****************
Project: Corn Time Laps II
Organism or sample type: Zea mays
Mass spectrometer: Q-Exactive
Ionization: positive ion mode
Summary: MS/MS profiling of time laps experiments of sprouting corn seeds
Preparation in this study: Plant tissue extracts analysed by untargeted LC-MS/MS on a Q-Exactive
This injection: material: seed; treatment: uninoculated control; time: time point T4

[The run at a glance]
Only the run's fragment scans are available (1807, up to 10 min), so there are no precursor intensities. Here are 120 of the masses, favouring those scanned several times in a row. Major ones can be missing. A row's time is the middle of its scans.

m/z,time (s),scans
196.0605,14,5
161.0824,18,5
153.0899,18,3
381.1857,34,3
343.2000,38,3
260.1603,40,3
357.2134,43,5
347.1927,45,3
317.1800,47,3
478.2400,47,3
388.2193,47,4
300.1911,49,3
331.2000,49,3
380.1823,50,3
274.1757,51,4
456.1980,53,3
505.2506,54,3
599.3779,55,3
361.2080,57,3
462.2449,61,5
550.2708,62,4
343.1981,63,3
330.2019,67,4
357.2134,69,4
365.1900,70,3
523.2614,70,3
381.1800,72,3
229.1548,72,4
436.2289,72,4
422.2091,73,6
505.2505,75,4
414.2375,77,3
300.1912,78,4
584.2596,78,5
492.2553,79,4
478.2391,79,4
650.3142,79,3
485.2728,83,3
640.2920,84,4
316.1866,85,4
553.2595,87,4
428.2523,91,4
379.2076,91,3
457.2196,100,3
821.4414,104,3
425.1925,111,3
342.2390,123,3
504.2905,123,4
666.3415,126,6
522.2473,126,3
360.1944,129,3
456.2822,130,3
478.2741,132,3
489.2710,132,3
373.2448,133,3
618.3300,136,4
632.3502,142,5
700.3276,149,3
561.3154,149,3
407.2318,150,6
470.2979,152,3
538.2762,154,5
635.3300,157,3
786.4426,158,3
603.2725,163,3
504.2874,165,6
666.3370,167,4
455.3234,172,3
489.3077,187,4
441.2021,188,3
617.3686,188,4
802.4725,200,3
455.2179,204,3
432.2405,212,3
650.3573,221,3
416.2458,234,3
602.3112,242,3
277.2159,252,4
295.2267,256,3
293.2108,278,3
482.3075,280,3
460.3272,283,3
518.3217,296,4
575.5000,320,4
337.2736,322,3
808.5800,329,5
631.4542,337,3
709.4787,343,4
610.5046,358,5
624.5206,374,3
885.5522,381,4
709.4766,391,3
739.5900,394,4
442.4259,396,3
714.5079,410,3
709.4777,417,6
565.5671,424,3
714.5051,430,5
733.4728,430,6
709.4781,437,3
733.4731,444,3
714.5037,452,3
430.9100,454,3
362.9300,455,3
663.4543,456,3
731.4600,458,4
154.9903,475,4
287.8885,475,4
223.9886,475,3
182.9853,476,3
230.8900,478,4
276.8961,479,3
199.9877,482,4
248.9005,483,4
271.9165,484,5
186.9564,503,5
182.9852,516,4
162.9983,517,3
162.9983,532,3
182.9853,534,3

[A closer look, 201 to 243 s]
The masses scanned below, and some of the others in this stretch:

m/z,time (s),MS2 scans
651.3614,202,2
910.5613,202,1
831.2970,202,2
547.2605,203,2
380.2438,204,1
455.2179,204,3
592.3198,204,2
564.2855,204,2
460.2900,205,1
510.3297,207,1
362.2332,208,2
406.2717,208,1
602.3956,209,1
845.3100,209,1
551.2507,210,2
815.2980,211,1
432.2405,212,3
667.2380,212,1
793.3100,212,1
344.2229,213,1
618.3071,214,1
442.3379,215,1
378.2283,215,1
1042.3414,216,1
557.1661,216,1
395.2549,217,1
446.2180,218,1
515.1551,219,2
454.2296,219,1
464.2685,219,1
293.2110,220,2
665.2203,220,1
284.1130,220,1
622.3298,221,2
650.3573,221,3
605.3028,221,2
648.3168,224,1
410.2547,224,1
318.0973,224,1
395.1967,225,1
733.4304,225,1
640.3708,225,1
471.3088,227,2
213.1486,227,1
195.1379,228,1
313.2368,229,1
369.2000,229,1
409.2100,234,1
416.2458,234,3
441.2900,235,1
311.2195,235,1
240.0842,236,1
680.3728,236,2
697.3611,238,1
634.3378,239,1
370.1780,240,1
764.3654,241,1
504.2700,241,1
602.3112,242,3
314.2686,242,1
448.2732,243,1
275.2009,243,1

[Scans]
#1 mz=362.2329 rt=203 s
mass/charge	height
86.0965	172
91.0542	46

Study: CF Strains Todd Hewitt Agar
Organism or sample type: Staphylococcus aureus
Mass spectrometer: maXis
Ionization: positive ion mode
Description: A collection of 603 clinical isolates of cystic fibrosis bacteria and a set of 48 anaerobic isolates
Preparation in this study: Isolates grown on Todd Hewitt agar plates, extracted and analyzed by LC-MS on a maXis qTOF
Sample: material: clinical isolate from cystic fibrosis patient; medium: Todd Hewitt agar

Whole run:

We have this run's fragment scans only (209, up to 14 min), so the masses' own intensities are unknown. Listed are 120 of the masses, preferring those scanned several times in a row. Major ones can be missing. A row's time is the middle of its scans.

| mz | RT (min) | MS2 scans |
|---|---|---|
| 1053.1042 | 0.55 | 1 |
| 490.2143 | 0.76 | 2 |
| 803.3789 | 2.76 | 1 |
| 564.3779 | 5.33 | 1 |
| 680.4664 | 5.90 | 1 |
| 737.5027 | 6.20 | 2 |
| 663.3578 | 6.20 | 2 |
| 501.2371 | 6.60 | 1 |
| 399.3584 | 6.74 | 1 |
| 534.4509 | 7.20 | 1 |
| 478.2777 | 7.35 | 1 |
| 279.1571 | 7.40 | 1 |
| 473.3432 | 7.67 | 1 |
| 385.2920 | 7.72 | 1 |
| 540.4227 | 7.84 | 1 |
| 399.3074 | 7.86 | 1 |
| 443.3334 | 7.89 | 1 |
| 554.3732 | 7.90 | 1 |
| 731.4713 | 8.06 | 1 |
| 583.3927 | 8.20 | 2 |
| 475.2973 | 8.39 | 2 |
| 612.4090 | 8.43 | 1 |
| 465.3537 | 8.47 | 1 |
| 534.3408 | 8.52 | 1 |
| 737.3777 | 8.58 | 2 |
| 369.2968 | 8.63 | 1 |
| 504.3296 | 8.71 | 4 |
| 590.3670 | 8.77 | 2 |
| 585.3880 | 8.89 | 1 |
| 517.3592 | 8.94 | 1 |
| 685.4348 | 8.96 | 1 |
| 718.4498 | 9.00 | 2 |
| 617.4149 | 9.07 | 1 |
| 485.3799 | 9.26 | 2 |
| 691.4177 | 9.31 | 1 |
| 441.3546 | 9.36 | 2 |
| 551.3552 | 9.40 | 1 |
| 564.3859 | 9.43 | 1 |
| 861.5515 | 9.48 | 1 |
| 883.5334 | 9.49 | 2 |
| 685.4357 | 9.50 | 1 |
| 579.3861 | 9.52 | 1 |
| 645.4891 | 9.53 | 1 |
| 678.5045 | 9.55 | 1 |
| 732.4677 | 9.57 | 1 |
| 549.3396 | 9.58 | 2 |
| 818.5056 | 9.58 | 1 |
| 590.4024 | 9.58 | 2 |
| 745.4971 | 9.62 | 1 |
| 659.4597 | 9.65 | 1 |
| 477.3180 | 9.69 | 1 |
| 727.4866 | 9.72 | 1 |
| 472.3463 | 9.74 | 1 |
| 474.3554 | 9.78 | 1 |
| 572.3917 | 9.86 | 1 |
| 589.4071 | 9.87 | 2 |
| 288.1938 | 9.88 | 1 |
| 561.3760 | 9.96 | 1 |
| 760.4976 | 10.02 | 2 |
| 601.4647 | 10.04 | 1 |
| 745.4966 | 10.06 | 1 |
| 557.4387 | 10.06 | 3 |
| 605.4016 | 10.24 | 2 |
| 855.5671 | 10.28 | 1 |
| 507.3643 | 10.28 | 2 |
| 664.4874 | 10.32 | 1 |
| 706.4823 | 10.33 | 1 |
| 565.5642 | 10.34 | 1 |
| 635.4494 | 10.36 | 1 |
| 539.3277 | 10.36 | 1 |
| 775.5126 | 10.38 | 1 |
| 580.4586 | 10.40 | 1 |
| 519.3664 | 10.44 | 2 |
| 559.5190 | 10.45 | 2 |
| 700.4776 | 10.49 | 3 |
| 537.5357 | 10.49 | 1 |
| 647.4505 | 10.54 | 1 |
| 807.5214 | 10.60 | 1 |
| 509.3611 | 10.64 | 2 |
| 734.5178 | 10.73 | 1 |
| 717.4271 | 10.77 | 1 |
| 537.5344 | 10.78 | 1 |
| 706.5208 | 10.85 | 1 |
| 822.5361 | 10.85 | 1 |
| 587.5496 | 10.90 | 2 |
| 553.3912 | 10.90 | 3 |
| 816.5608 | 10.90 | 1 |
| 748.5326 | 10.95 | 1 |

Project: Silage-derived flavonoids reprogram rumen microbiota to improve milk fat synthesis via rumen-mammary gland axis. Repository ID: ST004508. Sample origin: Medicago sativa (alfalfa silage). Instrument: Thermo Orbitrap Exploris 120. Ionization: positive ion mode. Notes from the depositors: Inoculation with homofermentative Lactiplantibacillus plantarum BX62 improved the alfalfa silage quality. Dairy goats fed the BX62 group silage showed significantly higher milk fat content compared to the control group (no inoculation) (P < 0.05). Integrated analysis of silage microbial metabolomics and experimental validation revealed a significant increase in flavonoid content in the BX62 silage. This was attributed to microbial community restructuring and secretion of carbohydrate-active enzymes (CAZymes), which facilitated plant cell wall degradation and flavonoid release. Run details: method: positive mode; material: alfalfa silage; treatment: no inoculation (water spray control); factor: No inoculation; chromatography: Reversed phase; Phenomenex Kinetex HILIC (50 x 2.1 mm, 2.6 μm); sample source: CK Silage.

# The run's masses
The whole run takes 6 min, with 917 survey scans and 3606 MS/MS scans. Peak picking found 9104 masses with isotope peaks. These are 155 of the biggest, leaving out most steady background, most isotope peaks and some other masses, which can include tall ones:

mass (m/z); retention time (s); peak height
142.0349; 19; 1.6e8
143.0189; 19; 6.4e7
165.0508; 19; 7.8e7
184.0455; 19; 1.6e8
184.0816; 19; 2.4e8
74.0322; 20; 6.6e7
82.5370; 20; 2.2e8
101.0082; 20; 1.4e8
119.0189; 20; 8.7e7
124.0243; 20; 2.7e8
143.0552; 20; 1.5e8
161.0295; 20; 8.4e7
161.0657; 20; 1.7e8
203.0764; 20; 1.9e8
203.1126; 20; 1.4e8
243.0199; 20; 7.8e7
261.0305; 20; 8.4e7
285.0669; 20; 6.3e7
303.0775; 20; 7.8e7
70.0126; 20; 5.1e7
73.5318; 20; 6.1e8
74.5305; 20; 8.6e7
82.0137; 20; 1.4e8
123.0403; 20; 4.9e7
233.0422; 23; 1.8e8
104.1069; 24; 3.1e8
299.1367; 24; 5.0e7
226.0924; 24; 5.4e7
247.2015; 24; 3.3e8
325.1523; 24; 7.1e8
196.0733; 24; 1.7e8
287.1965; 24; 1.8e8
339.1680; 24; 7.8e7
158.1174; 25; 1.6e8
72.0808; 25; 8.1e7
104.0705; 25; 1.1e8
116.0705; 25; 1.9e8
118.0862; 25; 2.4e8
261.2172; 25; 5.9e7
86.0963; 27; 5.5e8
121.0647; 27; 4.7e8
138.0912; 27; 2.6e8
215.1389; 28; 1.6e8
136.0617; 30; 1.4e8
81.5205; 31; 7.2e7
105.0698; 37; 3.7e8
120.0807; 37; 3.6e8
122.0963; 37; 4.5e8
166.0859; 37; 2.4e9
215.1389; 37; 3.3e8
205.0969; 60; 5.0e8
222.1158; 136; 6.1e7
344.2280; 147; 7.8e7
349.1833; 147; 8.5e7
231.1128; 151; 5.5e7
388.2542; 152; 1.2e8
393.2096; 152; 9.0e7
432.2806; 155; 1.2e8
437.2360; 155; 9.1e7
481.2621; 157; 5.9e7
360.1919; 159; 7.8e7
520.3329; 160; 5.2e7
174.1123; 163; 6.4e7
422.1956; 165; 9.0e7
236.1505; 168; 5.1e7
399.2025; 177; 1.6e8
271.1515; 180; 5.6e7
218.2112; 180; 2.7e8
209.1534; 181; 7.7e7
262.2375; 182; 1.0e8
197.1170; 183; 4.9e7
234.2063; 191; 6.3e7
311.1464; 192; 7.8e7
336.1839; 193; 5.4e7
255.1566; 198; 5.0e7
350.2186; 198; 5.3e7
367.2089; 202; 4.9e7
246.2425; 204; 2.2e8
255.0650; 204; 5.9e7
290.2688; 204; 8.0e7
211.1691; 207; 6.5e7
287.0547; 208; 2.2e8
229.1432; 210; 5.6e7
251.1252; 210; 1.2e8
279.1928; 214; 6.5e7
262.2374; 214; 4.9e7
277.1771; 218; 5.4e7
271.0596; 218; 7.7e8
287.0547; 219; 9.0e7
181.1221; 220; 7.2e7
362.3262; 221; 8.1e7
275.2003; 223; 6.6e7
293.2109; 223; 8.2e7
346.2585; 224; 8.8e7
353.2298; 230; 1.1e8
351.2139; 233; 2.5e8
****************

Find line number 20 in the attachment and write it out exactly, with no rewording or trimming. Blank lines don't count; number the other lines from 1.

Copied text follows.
478.2400,47,3